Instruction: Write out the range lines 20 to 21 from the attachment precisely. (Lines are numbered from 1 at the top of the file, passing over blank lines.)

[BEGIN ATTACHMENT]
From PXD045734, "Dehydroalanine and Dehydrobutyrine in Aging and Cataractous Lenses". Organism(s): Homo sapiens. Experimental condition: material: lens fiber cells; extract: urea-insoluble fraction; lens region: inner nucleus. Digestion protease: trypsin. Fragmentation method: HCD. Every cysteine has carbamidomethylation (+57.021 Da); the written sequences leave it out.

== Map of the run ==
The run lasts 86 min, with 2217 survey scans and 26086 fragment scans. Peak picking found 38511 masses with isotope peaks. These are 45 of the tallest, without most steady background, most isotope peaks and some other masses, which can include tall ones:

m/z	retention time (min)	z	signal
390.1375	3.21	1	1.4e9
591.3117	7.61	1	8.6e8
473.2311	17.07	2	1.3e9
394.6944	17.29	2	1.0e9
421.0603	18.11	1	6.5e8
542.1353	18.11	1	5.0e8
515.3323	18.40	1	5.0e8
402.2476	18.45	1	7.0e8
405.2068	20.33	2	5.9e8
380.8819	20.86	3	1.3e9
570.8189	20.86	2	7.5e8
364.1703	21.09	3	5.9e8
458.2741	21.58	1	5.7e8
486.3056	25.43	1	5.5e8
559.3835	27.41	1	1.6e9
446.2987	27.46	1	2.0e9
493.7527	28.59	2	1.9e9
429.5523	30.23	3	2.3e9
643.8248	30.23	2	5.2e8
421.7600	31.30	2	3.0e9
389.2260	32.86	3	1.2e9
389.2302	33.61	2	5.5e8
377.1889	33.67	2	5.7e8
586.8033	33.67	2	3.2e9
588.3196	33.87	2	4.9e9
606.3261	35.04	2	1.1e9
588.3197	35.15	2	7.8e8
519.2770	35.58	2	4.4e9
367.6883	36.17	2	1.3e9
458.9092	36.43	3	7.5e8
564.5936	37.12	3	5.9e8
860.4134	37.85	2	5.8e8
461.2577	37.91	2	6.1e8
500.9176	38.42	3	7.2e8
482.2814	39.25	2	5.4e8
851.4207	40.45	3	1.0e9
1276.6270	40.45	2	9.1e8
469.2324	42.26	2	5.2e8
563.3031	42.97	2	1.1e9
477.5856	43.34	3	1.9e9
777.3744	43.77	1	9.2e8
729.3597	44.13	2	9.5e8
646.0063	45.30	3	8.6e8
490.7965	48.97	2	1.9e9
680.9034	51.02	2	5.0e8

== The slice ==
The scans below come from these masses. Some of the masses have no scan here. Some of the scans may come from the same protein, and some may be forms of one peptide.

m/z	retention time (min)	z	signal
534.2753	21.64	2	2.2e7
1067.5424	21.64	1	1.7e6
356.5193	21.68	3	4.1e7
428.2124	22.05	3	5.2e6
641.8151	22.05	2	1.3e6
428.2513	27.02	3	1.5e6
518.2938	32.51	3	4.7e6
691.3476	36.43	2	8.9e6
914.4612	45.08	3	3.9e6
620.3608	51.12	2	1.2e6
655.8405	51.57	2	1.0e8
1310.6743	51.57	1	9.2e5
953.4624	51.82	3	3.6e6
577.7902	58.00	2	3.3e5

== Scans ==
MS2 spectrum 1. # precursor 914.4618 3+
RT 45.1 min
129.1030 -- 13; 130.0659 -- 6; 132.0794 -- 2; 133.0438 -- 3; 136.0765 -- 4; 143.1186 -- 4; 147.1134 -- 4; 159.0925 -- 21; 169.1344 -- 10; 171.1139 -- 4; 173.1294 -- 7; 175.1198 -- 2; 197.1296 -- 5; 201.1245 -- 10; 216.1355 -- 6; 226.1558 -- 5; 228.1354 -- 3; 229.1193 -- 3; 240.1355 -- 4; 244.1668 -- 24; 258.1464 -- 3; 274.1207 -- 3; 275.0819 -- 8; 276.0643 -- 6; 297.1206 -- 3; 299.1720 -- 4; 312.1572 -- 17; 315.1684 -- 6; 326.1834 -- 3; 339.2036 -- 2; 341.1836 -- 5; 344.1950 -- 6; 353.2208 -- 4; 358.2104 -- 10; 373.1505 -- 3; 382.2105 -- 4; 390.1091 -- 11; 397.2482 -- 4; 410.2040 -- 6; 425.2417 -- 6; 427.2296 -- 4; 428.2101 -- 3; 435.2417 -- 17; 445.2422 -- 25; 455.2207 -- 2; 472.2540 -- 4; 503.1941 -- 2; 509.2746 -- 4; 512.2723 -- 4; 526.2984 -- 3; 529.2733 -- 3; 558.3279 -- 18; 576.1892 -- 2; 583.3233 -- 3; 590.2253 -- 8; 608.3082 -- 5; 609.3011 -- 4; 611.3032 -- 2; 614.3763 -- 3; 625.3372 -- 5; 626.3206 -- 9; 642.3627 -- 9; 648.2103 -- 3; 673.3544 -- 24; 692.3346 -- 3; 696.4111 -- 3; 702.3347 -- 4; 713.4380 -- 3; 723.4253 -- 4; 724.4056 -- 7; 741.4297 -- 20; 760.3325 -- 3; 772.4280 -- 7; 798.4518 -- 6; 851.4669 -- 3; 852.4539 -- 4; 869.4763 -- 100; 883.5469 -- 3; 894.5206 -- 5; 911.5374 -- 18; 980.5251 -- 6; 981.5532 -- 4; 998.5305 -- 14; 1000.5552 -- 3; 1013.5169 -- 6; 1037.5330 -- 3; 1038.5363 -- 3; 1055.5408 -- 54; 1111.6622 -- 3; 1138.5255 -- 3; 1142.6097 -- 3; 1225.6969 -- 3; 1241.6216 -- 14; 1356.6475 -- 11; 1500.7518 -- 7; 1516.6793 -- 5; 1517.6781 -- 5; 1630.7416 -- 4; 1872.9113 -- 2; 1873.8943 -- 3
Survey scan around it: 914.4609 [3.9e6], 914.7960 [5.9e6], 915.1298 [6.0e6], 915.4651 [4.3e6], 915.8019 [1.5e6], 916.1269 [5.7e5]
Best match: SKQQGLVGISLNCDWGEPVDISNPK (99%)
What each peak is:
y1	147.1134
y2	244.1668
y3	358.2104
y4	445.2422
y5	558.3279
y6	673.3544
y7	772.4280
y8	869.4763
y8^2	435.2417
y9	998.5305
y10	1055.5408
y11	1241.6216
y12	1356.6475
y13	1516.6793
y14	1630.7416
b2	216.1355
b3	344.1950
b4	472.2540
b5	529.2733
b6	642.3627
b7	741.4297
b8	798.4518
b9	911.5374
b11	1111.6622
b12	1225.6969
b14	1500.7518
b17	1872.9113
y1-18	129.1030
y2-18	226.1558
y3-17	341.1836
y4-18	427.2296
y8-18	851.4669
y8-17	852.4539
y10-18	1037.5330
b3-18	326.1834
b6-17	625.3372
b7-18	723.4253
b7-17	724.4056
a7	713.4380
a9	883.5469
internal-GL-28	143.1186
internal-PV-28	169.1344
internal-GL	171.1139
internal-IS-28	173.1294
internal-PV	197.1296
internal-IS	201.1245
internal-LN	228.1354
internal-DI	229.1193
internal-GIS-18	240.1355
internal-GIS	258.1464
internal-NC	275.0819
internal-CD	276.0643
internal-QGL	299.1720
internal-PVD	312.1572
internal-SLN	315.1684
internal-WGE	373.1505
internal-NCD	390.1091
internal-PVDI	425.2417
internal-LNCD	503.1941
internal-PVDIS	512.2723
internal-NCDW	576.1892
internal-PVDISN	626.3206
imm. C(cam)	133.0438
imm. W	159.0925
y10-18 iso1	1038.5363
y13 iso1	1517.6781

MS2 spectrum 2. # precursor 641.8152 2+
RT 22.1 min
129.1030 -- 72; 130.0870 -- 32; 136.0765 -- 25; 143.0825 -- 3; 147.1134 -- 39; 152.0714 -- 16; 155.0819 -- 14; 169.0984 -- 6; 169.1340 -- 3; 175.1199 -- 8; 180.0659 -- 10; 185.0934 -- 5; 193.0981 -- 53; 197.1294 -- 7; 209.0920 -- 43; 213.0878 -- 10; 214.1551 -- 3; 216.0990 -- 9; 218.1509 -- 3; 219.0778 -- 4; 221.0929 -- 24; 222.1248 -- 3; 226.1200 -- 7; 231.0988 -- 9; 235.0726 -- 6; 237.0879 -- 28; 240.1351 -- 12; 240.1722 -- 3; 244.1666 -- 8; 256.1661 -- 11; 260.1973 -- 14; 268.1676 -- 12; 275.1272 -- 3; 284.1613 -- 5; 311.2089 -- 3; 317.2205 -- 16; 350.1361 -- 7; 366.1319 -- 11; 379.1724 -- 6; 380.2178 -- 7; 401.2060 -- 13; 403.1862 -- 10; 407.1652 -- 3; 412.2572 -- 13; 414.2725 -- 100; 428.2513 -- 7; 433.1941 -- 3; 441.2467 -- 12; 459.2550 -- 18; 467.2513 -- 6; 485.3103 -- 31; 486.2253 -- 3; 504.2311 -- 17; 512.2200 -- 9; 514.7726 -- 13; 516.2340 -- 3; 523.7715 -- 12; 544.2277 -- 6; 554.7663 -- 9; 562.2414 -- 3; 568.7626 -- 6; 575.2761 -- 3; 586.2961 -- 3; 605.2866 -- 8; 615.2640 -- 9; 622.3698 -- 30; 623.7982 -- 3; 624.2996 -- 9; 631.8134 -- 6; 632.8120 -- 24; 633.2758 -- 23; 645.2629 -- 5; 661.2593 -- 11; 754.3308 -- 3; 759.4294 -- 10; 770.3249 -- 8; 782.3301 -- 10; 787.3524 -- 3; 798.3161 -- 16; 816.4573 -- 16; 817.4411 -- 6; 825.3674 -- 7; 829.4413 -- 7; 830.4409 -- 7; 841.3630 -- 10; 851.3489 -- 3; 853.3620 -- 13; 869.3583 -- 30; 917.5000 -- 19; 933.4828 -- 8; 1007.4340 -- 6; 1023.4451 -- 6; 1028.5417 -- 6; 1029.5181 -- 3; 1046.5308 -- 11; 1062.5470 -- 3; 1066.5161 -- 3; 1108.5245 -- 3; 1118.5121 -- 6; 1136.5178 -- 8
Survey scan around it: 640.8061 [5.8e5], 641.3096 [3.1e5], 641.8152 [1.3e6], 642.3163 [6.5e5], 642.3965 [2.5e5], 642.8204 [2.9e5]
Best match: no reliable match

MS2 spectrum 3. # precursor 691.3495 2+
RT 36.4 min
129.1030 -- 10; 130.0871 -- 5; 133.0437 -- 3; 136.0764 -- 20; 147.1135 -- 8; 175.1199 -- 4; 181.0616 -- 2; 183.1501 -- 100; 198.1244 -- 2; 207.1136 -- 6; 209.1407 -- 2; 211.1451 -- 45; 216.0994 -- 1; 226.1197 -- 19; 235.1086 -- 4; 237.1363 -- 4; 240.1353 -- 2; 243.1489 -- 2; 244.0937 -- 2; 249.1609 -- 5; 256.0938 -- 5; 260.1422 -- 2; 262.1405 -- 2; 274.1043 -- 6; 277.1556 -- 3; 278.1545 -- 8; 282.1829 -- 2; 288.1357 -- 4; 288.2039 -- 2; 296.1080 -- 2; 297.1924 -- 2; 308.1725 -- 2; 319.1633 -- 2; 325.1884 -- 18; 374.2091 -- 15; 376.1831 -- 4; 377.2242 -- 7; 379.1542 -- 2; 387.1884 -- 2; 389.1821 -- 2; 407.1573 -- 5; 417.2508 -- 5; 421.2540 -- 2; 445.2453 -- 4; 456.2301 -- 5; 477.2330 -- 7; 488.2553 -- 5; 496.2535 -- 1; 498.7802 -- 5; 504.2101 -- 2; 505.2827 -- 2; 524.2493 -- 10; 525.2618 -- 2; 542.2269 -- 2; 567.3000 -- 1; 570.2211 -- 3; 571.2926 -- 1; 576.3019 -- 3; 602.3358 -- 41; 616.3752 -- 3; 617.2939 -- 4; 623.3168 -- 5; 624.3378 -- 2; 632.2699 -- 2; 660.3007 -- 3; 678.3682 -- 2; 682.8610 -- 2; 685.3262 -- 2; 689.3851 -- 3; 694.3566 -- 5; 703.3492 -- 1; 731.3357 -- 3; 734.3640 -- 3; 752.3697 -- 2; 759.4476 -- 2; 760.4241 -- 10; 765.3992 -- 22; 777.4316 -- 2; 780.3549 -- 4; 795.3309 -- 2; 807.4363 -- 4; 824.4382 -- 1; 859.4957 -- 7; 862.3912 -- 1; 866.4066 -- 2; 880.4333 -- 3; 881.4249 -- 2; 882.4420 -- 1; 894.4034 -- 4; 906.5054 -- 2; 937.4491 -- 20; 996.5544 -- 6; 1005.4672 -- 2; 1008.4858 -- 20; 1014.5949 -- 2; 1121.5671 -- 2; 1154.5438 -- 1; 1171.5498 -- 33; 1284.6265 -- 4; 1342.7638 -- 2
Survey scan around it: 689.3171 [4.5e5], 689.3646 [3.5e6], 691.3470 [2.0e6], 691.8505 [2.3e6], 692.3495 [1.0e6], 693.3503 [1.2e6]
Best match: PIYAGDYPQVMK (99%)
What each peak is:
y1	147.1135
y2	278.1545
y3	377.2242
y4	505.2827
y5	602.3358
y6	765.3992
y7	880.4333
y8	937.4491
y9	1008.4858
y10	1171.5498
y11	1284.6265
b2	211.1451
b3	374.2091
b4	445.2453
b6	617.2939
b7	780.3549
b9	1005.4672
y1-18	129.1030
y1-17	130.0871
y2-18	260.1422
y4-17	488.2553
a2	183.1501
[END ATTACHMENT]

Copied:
446.2987	27.46	1	2.0e9
493.7527	28.59	2	1.9e9